The decision to postpone Class 12 CBSE board exams and cancel the same for Class 10 was taken at the highest level, between Prime Minister Narendra Modi and top Education Ministry officials, with several members of the CBSE’s governing body telling The Indian Express that they were not consulted.
The governing body has 34 members, including government officials, heads of schools, and some representatives of universities. Four of the members are from the Delhi government’s Directorate of Education. A senior official among them confirmed not being part of the decision-making process, as did a private school principal who is also a member of the panel.
Some questioned why the decision was not taken earlier, though they acknowledged that the rapidly evolving Covid situation had put the CBSE and the Centre in a tough spot.
“As far as Class 10 is concerned, the Board has said it will determine some objective criteria of assessment which has not yet been decided, and that is a good idea. But in case of Class 12, this is just a return to square one where we are buying more time so as to hold Board exams as we always do. After such a year, why should one exam determine the entire fate of our children? We saw how things panned out this year — not a day of classes was held in the traditional manner,” said a senior education official who did not wish to be named.
Several school principals said assessing Class 12 students was always going to be a challenge. Rashmi Biswal, Principal, DAV School, Pushpanjali Enclave, said: “Looking at alternative means of evaluation would have meant either online or a blended mode. But at school, even though we managed to take our teaching online, assessment is where we fell short. Despite all kinds of attempts, students found ways to circumvent different systems so we could not get an honest or foolproof assessment. So though we did have other assessments for our Classes 9 and 11 students, their final results for the year were based on the exams that they took physically while Delhi schools were open.”
On December 31, 2020, Union Education Minister Ramesh Pokhriyal had announced that CBSE board examinations for Classes 10 and 12 would be held between May 4 and June 10. “Before the exam dates were announced, we had been asked for our inputs and I remember submitting that these should start in March and end by mid-April. That went on to become the period in which we successfully conducted offline exams for our Classes 9 and 11 students and the pre-boards. But a later date was decided (for Classes 10 and 12) because there must have been other considerations of giving students more time to prepare, and I presume they had the vaccine in their mind,” Biswal said.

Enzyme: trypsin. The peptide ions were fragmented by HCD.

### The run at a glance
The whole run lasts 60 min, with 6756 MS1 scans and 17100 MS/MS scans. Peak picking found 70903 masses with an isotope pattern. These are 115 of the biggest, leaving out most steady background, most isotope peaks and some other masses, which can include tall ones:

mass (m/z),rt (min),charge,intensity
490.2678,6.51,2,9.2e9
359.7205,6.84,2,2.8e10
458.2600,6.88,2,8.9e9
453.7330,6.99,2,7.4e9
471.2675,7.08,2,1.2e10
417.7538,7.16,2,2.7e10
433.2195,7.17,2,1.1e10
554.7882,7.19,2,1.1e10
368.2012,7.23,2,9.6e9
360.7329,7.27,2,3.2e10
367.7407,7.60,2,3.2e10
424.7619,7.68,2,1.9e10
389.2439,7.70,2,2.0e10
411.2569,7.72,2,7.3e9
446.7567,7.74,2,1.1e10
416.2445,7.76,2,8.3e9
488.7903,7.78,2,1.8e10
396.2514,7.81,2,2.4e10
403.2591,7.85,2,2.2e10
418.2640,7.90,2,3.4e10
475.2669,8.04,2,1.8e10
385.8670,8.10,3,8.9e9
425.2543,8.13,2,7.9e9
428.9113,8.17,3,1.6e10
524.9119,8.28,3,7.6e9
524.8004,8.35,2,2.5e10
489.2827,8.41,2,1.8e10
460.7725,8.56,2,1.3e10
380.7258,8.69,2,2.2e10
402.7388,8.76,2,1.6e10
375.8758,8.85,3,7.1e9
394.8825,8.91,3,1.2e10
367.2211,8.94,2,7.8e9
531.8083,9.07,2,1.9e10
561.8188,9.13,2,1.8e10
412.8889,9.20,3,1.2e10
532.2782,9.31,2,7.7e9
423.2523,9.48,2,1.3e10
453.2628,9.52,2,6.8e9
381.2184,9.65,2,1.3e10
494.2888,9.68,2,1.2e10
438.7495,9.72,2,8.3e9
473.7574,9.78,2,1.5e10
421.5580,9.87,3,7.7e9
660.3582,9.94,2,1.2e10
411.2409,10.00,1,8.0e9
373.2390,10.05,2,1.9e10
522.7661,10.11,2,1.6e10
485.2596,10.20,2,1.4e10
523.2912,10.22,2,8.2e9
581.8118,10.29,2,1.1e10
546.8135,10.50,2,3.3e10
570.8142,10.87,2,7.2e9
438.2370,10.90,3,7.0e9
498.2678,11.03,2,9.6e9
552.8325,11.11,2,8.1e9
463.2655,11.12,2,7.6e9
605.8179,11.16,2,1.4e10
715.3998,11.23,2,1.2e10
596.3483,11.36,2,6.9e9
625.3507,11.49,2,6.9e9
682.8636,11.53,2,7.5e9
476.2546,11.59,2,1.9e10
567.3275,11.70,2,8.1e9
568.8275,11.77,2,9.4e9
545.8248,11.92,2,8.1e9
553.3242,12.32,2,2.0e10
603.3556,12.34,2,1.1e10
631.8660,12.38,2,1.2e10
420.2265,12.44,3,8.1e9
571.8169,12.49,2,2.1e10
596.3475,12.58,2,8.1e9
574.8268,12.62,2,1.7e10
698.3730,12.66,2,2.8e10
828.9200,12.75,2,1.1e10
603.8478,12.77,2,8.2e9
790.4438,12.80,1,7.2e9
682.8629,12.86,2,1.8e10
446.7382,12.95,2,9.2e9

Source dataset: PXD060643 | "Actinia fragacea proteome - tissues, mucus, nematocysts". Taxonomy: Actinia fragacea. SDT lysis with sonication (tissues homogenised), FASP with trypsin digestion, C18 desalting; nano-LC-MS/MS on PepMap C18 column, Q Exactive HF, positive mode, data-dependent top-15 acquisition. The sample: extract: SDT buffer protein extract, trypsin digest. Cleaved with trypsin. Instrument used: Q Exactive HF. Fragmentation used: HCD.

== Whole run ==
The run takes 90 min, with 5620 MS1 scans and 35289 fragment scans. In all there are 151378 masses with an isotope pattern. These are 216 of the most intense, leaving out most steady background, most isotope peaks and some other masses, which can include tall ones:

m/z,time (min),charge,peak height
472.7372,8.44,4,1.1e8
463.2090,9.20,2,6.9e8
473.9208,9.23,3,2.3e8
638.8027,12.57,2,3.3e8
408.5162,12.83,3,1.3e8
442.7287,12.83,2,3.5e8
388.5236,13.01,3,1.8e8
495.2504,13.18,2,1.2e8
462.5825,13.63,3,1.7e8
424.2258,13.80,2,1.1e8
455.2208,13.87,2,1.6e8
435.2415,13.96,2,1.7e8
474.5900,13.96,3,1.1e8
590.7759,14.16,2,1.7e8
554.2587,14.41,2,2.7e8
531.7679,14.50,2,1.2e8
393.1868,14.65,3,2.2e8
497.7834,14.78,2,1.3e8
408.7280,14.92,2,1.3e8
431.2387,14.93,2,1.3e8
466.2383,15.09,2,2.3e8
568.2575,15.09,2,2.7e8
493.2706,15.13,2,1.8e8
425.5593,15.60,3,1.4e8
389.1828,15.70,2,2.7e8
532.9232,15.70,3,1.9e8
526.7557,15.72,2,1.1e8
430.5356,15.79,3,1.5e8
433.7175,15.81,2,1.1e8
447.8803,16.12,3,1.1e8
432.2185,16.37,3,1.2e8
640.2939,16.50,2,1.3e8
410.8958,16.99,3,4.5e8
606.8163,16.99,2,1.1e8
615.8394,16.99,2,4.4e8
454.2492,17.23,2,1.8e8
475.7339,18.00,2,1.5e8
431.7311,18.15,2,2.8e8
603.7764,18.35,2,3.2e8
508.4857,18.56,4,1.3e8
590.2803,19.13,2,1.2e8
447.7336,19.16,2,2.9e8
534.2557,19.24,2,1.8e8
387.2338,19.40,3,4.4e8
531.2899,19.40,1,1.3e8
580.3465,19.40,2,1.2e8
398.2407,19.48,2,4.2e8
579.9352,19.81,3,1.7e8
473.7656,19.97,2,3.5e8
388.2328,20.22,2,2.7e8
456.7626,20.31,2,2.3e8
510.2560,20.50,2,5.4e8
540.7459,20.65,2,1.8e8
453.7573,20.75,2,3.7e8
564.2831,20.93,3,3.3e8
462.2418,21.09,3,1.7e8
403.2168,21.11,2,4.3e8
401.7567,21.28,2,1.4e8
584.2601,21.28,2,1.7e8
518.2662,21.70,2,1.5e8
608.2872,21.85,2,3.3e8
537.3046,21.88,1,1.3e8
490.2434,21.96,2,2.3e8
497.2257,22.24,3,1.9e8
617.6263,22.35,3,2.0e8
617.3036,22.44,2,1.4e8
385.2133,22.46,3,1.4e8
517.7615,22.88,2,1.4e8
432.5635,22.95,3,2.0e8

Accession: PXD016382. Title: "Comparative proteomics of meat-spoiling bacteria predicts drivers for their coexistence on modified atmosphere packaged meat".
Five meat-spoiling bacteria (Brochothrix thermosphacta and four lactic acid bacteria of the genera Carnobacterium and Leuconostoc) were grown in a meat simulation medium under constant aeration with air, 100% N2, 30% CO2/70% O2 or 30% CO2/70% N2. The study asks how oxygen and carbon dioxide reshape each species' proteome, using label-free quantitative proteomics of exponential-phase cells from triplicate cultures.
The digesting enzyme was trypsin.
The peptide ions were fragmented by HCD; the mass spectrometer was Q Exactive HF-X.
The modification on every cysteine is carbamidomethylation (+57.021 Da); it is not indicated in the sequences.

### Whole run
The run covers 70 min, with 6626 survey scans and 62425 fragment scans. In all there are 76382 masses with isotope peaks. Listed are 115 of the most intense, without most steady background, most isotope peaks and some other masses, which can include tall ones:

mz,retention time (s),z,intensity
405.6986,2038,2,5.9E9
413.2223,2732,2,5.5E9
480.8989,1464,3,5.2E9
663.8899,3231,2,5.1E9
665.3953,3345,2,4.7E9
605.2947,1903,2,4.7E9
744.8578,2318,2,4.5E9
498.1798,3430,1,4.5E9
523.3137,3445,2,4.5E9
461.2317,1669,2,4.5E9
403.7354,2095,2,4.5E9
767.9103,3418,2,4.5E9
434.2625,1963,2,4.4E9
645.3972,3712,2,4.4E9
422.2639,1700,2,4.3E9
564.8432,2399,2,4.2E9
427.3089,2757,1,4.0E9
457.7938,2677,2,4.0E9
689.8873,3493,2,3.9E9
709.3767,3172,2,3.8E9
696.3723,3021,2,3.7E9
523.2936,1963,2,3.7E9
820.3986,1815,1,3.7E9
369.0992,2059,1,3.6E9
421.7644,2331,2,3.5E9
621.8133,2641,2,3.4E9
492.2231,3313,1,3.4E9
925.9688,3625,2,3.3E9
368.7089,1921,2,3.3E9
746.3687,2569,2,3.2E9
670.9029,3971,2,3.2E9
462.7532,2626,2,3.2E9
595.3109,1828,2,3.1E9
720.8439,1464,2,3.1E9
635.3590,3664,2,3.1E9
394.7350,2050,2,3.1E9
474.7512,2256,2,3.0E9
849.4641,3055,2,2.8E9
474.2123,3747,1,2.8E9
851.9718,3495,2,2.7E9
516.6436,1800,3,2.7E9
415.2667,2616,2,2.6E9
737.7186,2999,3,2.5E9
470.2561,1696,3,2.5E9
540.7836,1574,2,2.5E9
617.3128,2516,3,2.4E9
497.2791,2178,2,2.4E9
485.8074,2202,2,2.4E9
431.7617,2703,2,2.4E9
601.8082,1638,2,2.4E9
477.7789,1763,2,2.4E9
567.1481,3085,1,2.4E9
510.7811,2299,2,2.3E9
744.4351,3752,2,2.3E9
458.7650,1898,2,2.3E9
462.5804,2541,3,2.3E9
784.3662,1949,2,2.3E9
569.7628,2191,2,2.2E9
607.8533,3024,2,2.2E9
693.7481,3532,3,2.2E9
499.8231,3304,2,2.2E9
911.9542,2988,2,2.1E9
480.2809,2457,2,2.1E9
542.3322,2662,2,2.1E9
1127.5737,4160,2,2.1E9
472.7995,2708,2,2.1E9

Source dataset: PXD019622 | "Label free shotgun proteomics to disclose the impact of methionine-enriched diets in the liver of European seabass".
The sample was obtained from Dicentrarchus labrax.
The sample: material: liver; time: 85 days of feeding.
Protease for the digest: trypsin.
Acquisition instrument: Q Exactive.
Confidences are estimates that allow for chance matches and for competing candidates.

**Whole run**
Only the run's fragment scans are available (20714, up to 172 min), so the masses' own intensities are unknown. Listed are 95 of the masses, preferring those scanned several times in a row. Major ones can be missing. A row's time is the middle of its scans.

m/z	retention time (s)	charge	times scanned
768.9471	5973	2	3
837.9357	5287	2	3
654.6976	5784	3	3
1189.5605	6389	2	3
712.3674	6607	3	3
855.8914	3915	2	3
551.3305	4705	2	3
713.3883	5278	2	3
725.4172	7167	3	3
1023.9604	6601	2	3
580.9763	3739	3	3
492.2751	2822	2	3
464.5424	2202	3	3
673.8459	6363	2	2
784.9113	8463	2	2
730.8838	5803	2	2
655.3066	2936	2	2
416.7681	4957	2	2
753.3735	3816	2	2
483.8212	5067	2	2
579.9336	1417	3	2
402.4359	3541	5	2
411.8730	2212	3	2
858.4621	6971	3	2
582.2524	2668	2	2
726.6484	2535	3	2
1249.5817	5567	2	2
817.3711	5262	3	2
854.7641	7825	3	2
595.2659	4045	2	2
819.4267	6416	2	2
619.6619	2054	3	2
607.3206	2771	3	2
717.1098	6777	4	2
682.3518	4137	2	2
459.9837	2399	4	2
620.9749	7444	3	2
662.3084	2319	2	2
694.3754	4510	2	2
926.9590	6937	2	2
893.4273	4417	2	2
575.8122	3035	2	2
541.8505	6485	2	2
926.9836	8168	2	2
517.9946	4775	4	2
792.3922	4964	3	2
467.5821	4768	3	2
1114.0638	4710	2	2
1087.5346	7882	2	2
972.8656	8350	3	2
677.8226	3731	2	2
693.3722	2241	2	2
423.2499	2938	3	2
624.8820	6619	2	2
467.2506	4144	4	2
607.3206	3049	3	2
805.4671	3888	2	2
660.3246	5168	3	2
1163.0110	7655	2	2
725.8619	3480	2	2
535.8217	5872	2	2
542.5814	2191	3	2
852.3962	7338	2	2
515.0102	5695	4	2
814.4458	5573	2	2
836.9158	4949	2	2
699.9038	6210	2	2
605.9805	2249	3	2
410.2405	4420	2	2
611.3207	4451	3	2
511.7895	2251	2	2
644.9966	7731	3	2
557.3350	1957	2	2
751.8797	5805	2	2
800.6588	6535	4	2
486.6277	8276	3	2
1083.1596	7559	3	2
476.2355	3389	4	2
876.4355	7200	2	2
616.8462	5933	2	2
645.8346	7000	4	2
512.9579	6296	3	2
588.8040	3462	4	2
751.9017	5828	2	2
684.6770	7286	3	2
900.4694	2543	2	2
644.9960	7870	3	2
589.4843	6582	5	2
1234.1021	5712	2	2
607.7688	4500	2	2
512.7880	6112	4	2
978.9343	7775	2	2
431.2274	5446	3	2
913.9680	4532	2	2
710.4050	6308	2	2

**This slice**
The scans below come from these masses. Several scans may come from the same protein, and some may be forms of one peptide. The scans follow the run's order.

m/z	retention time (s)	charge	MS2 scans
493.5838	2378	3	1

The head of a Delhi government school also said assessment had been a tricky issue throughout the year. “There are some students whom the teachers don’t even know. There are teachers who got a new set of students in Class 10 and the primary interaction was online classes, where we had attendance of 20-25%… There have been attempts to assess students by sending across questions and on Google Forms but there was no way to invigilate,” the school head said.
Delhi Chief Minister Arvind Kejriwal, who had appealed to the CBSE to cancel the board exams, tweeted, “It’s a big relief to 30 lakh students, their parents and teachers.”
Ameeta Wattal, Principal of Springdales School, Pusa Road, said: “Any option will be a wrong option for somebody. The whole future of learning and exams is uncertain across the world because of the pandemic. And it’s more strident in India because we are such a competitive country and all admissions and jobs and so are tied to that competition. That’s why there’s so much anxiety around exams… This is not the last exam that Class 10 students will be writing and it’s inconsequential, but for Class 12 it’s a gateway exam… I think the Board has done its bit and lots of different suggestions have been made. Children can be rest assured that the review in June and the papers that will finally be held will be in their best interest.”